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Lady Val
Tue Dec 29 2009, 04:38AM
Registered Member #75
Joined: Sat Nov 01 2008, 03:22PM
Posts: 475
On December 21st, 1864, Lt. Col. John Mosby left the wedding of his Quartermaster Jake Lavender and with one other Ranger - Tom Love - went on a scout to verify the presence of a large contingent of Yankee cavalry in the Rector's Crossroads area. Mosby found the federals camped. It was a miserable night - everything was frozen solid from weeks of below freezing temperatures. There was an ice-storm in progress and Mosby believed that the Yankees had bivouacked for the night. Being cold and hungry, he and Love stopped at the home of Ludwell Lake whose son rode with Mosby. Love wished to remain outside on guard, but Mosby would not permit it the weather being so awful and the Yankees camped for the night. Only this night, Mosby's usually correct judgment proved wrong and after dinner, the house was surrounded by the contingent of Yankee cavalry earlier noted. Federal officers entered the house, capturing Mosby and Love who had left their weapons on their horses outside. Mosby hid his rank as best he could and while being questioned, told the officers that he was "Lt. Johnson of the 6th Virginia Cavalry". The Yankees were a bit the worse for the drink which they had taken to stave off the cold and Mosby hoped that he could escape through one of the front windows in the confusion. However, shots were fired from outside the house, two bullets coming through the window. One - a Colt revolver bullet - took a button of Ludwell Lake's vest. The second - a Sharps-Hankin carbine bullet struck Mosby two inches below and to the left of his navel - and thus began a story which is stranger and better than any fictional account of danger and derring-do. Below are several newspaper accounts posted on the 28th and 29th of December:

The Daily Courier, Zanesville, Ohio - Wednesday December 28th , 1864
The Herald’s correspondent gives the details of Torbert’s cavalry expedition to Gordonville. A sharp fight occurred at Liberty Mills. The rebels were driven on coming within two miles of Gordonville, that place was found to be strongly defended, and reinforcements had arrived from Richmond, while our forces were reconnoitering. Torbert concluded it could not be taken, with his force and returned – On the march it was reported that Mosby had been mortally wounded by one of our troopers.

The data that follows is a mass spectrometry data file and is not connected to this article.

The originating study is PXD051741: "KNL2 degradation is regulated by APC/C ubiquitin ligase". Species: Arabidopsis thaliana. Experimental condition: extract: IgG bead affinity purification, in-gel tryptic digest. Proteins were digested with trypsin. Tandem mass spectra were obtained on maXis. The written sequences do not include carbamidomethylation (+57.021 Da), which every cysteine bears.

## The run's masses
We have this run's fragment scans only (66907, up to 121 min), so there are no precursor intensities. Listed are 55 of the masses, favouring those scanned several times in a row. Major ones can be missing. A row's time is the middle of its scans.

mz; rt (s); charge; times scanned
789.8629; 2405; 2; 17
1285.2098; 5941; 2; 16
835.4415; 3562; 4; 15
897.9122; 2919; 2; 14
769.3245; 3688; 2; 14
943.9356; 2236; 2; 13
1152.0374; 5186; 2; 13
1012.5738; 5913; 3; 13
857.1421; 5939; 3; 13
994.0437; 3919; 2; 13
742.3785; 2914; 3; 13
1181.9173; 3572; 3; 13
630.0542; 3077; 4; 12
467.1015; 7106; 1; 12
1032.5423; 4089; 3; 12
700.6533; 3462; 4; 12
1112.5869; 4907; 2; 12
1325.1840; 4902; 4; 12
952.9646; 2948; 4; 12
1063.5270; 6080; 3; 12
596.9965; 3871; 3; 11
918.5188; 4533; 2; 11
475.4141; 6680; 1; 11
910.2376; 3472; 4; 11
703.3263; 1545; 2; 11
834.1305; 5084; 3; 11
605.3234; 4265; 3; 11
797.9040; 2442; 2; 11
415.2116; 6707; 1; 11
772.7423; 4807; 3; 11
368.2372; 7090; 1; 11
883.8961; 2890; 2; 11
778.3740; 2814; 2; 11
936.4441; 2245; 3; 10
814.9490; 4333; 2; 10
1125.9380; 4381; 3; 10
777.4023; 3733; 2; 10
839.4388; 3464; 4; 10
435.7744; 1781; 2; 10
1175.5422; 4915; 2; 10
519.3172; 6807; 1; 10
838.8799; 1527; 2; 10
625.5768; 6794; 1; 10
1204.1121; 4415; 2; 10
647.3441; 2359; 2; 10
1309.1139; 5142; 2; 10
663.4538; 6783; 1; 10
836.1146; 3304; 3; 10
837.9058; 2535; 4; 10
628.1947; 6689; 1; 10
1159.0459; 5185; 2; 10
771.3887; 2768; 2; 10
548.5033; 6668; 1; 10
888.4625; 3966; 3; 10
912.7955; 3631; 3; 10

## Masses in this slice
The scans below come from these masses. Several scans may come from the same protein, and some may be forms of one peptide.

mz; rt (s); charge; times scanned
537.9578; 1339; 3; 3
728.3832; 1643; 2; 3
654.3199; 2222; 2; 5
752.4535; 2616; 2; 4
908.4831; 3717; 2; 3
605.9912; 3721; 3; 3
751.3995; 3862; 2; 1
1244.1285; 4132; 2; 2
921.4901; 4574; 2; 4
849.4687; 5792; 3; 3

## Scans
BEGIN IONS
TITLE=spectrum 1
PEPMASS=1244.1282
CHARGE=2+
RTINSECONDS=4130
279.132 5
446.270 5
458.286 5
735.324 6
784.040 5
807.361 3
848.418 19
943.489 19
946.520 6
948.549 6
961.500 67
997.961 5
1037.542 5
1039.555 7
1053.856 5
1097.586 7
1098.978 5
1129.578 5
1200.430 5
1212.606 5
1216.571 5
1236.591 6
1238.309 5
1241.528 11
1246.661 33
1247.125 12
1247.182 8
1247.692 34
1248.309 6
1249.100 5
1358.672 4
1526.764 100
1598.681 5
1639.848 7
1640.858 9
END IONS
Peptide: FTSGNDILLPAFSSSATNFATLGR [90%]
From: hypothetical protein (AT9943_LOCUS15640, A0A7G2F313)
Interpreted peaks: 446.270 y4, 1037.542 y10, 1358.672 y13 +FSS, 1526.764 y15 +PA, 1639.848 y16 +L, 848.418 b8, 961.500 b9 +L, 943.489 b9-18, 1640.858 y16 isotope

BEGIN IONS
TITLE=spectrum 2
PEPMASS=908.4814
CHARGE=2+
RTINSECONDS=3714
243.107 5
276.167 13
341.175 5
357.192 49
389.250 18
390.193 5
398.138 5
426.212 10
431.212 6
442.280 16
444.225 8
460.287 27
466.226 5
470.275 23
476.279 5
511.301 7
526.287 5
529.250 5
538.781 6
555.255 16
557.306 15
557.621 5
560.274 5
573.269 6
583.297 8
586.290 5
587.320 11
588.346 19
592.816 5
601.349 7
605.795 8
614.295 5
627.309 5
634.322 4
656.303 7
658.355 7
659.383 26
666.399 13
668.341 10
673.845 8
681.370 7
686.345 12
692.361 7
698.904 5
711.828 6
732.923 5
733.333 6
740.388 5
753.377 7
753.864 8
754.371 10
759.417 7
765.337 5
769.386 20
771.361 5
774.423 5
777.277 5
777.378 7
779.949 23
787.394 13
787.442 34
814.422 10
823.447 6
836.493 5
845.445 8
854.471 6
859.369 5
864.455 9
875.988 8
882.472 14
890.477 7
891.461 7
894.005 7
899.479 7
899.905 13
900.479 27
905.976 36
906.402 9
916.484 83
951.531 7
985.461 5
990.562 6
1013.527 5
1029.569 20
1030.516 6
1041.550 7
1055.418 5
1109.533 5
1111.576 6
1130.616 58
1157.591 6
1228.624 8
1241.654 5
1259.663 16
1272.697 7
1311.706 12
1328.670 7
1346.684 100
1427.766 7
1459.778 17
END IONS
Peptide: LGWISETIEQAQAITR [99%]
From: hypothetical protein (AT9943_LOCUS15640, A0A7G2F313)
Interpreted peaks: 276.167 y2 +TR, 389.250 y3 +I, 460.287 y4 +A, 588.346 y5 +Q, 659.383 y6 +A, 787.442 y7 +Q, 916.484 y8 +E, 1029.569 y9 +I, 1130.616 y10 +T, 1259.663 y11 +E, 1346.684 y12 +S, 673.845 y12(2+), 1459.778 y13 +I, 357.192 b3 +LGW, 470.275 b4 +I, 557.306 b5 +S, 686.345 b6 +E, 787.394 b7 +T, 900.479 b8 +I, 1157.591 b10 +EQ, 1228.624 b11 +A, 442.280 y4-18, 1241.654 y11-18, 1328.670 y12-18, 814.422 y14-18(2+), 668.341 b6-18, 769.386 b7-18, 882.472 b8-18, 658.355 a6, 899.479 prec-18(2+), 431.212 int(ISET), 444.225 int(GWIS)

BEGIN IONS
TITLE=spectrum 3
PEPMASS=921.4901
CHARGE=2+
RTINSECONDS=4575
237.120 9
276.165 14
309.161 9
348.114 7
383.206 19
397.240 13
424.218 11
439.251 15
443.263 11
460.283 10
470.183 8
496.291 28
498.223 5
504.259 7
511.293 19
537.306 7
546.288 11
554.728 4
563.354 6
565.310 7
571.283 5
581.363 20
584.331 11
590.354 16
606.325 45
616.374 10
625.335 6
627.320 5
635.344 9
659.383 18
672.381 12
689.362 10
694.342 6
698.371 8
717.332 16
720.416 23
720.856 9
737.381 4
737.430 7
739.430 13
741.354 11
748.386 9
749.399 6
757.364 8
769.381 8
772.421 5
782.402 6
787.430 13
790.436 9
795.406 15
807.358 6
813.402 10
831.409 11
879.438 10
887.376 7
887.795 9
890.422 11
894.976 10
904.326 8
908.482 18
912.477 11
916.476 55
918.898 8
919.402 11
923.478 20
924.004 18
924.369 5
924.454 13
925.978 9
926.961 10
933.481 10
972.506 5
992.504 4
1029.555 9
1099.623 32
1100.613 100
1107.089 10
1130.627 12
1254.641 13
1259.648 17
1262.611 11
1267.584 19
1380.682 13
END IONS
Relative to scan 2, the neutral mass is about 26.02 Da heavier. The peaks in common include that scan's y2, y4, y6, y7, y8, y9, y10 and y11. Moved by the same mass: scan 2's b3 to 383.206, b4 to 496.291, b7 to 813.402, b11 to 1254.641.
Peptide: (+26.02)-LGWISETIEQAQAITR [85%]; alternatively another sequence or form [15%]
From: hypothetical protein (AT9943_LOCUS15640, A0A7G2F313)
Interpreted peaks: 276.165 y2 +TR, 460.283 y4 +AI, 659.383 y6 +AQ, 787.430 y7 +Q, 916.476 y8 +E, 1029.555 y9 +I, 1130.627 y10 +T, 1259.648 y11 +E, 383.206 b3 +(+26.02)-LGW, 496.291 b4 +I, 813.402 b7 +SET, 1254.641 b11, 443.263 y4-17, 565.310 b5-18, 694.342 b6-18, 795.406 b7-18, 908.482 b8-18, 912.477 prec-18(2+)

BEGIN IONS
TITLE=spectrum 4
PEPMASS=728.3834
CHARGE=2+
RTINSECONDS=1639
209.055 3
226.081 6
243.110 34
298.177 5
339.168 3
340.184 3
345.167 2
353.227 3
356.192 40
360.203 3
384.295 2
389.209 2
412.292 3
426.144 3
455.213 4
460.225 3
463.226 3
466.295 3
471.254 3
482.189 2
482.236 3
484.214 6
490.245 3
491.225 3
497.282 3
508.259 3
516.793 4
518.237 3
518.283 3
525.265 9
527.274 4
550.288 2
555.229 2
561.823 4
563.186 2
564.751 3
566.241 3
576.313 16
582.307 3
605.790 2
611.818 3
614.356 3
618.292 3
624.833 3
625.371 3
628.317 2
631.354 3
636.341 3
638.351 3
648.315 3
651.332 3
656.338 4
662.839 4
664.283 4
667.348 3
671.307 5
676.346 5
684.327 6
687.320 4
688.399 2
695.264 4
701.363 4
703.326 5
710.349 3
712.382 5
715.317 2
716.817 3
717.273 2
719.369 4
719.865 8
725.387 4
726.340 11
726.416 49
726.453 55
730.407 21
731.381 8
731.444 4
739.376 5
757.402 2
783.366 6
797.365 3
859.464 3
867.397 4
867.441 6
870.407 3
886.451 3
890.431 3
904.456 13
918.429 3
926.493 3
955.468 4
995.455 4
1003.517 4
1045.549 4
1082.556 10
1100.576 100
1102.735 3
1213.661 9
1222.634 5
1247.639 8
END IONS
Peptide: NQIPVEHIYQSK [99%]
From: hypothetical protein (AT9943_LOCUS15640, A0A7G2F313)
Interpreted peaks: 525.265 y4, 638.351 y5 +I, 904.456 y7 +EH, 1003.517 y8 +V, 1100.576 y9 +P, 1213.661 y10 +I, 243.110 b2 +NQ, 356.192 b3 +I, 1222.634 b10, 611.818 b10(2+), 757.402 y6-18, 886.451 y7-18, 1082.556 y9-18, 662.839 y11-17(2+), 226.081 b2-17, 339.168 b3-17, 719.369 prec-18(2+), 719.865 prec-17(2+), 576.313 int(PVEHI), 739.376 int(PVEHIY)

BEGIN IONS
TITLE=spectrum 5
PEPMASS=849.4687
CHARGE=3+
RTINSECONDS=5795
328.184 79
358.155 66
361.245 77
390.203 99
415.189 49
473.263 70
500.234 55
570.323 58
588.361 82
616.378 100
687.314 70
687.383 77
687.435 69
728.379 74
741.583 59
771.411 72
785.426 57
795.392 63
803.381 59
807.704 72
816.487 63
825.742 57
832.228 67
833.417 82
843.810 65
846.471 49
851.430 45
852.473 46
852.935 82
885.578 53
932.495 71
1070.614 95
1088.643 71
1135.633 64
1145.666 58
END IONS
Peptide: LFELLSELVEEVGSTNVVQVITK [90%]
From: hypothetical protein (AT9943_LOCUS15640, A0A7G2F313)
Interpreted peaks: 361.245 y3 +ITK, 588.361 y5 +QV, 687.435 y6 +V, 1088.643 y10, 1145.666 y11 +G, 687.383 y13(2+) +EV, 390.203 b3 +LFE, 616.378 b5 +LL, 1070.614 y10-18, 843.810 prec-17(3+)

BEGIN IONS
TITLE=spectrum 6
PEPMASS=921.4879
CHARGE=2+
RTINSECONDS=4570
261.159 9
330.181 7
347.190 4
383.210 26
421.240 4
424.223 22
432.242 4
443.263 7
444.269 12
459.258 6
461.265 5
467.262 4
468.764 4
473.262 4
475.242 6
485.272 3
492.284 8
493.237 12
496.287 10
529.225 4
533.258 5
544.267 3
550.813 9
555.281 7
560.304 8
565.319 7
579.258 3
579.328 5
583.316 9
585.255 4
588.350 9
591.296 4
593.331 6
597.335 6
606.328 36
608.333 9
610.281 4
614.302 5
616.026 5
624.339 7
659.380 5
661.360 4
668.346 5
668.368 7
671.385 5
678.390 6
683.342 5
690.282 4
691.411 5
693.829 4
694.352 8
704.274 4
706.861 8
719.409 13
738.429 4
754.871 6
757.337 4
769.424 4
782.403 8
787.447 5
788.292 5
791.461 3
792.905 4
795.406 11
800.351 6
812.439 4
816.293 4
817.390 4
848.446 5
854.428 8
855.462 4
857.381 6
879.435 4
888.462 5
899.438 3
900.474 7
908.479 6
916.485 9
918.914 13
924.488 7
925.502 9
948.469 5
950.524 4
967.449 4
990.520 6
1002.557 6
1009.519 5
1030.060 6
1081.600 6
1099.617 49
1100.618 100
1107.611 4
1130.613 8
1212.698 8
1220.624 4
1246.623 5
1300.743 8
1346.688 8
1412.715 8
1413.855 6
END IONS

New York Herald - December 28th, 1864
Mosby Reported Killed
In Rappahannock, Madison and Culpepper counties I learned that Colonel Mosby was wounded about ten days ago, by a federal scout, while the former was eating his dinner at a house in Fairfax county. The party who did the shooting was not aware who it was he had wounded by was led to suppose by the lady of the house that he was a rebel lieutenant. The soldier took Mosby's boots, and then took a hasty departure. I have this statement with a slight deviation in detail form these different sources, all of which combined establishes the fact that Mosby is dead and buried.
The Richmond Dispatch - December 28th, 1864
Colonel Mosby.
We were unable to learn anything further from Colonel Mosby on yesterday, but believe him to be dangerously wounded. The Washington Chronicle has an account of the wounding of "a Confederate officer" and the capture of "one of Mosby's courier's" at a farm-house in Fauquier county. This officer was Mosby. If the enemy had recognized him, they would, we have reason to think, have left him, not wounded, but dead. The Chronicle says that the house in which he was at supper being surrounded by Yankees, he came to the door and attempted to shoot one of them, but his pistol missing fire, he withdrew a moment to put it in order, and then re-appeared, when he was shot by a Union trooper.
The Richmond Dispatch - December 29th, 1864
Colonel Mosby.
A private letter, received yesterday, states that Colonel John S. Mosby's wound is not mortal, the ball with which he was shot having coursed around, instead of entering, his abdomen.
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